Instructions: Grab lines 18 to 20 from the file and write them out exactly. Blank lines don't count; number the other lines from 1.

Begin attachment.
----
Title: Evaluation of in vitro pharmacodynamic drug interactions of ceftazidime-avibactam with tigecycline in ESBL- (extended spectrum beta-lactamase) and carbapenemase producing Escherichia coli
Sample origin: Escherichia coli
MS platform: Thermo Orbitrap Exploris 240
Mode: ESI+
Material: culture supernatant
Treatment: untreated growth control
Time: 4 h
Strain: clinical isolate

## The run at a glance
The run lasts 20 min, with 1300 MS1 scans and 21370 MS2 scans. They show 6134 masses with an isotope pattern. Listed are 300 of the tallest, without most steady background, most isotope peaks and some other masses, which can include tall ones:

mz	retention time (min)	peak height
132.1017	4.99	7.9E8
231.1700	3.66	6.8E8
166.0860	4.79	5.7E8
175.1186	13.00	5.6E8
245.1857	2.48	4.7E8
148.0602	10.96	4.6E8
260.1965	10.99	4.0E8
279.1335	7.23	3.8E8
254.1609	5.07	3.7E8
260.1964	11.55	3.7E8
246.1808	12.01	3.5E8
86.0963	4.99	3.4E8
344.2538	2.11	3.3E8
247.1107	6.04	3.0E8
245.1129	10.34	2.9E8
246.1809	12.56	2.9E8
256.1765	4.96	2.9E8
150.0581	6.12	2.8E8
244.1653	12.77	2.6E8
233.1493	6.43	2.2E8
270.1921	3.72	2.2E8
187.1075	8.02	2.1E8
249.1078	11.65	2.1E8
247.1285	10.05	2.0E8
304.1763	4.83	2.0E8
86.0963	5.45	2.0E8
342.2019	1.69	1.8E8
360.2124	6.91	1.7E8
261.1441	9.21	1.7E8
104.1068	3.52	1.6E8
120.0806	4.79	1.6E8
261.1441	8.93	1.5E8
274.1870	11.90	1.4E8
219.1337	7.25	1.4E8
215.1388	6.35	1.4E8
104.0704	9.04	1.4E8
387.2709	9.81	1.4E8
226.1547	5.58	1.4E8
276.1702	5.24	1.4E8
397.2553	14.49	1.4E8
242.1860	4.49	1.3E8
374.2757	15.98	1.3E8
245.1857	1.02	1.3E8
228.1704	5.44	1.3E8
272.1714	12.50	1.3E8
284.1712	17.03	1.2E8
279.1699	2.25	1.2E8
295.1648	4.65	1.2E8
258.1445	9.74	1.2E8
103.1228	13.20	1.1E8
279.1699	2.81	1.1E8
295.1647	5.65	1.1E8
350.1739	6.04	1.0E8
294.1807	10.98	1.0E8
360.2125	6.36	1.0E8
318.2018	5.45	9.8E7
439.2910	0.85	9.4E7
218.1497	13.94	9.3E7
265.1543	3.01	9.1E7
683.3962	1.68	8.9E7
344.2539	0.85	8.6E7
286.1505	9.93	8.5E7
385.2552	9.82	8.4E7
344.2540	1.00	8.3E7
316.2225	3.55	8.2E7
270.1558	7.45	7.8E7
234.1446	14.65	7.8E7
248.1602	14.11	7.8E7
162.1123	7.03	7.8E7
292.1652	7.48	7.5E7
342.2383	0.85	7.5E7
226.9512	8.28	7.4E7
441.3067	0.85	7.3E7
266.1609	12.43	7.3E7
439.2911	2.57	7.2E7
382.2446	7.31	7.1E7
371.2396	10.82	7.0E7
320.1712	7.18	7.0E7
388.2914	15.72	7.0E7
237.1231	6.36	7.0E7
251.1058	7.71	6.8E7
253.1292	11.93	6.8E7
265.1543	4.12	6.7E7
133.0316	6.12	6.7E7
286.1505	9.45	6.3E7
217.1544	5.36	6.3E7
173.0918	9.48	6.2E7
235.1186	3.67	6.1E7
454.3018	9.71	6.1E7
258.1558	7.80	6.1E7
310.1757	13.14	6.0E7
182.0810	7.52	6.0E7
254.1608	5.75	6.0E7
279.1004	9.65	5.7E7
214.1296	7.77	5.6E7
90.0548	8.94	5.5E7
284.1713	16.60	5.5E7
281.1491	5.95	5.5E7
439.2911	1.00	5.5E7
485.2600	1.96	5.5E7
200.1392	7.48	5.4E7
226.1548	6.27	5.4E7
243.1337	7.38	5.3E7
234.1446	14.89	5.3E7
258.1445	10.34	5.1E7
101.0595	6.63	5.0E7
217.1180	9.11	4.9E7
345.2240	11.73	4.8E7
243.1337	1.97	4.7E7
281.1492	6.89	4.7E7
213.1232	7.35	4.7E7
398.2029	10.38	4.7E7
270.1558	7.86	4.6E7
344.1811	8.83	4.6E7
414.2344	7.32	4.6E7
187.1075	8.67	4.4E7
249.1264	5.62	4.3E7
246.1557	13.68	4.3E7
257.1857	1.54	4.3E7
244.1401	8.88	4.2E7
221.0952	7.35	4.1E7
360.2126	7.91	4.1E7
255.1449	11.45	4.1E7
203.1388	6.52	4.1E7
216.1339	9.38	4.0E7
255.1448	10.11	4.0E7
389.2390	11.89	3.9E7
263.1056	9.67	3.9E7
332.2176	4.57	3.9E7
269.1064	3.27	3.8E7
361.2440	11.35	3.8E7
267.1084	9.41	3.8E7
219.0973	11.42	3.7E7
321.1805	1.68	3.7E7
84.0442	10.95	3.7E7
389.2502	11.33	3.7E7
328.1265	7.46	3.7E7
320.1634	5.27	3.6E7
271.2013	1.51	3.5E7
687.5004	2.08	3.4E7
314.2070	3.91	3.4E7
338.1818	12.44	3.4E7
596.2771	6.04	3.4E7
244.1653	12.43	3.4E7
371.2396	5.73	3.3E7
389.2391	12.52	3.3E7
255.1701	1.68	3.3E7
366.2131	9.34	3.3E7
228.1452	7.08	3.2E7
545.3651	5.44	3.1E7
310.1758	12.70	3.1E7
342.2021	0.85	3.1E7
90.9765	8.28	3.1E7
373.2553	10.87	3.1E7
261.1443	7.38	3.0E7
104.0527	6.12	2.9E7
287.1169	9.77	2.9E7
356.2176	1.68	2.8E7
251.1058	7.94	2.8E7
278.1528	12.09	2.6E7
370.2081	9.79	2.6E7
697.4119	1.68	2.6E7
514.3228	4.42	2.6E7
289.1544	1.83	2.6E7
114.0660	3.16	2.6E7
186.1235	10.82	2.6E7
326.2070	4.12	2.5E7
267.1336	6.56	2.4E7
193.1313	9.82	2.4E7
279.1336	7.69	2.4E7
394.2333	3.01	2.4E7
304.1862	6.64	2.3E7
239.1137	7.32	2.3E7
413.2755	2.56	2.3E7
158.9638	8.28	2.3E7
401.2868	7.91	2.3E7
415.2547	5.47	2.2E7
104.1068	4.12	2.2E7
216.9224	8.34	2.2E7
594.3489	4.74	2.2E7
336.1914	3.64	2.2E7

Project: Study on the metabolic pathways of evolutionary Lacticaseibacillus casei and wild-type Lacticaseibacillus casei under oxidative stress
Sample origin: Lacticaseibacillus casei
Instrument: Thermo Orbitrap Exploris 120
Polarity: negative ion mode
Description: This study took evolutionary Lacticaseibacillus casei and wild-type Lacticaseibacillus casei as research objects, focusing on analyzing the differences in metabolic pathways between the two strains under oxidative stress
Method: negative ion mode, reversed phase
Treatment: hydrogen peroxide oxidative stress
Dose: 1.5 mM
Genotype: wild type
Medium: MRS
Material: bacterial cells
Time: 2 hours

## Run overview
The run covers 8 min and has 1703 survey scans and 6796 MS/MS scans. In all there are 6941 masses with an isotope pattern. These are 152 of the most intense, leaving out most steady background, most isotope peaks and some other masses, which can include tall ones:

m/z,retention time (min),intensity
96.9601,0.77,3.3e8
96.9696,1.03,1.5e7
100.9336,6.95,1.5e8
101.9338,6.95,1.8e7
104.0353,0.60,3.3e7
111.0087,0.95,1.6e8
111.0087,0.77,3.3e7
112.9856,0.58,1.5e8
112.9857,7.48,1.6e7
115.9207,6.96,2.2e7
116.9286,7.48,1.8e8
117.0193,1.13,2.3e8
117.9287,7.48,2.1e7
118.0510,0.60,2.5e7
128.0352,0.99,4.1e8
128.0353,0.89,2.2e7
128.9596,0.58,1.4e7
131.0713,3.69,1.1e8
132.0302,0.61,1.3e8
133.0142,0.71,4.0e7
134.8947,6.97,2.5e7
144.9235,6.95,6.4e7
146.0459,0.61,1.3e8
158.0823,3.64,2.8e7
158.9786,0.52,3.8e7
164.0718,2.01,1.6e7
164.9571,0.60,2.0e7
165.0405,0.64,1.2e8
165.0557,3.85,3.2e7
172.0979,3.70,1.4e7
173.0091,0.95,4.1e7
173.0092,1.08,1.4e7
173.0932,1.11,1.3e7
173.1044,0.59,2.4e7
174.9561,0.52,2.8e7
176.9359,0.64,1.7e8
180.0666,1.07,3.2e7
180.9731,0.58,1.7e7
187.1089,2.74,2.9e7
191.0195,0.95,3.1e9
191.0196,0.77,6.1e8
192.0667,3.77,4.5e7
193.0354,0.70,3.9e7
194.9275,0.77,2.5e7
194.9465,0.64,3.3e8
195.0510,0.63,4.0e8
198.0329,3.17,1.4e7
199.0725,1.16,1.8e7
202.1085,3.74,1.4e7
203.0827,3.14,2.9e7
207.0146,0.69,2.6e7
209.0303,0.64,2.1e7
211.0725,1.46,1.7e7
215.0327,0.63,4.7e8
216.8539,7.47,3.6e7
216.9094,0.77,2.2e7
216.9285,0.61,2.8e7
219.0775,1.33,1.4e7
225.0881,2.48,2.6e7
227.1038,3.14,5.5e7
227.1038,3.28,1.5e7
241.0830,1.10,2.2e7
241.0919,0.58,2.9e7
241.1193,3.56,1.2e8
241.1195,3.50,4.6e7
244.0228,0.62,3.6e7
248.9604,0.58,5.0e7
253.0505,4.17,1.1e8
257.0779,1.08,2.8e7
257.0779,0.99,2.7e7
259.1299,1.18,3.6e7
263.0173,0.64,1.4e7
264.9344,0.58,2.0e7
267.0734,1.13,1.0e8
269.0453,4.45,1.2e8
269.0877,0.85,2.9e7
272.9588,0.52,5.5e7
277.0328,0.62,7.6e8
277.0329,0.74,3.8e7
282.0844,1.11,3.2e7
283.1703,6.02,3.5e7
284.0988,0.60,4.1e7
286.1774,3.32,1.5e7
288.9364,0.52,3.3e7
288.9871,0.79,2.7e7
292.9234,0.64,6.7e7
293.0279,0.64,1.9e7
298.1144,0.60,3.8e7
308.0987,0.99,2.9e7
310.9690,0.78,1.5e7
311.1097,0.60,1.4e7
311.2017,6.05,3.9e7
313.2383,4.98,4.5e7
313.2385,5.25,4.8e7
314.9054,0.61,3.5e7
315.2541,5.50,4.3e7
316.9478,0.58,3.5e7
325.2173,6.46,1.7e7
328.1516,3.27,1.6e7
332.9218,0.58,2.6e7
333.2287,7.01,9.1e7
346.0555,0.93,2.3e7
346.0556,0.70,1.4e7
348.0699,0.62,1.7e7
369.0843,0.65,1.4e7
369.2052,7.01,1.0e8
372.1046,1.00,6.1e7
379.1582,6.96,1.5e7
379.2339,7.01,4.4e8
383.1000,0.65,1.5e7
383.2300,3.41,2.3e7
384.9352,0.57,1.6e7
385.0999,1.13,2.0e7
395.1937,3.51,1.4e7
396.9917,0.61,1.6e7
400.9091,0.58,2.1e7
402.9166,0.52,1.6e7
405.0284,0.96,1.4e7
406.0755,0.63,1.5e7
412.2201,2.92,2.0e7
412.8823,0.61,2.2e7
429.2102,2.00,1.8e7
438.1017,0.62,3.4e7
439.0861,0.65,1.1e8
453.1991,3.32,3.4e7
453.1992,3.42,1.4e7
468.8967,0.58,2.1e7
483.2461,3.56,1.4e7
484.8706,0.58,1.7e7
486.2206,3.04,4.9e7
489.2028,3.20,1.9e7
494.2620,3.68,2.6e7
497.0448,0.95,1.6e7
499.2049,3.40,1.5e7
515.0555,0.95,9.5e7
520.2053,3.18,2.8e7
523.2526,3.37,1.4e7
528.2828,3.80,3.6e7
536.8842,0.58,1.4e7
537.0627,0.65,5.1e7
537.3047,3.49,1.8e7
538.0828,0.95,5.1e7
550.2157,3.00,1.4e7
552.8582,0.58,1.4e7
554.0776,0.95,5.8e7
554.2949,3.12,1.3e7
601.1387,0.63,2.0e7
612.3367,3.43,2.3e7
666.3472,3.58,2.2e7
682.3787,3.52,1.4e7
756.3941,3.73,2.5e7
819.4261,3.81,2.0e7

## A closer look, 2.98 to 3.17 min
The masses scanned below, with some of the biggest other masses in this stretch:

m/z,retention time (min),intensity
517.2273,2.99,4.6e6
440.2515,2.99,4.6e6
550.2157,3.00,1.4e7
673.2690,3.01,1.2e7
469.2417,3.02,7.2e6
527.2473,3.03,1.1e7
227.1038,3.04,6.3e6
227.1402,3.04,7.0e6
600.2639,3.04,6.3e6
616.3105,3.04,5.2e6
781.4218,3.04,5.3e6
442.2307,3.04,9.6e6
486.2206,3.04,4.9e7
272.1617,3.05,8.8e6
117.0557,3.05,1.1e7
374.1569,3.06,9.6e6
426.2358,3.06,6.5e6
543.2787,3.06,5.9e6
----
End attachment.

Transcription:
260.1965	10.99	4.0E8
279.1335	7.23	3.8E8
254.1609	5.07	3.7E8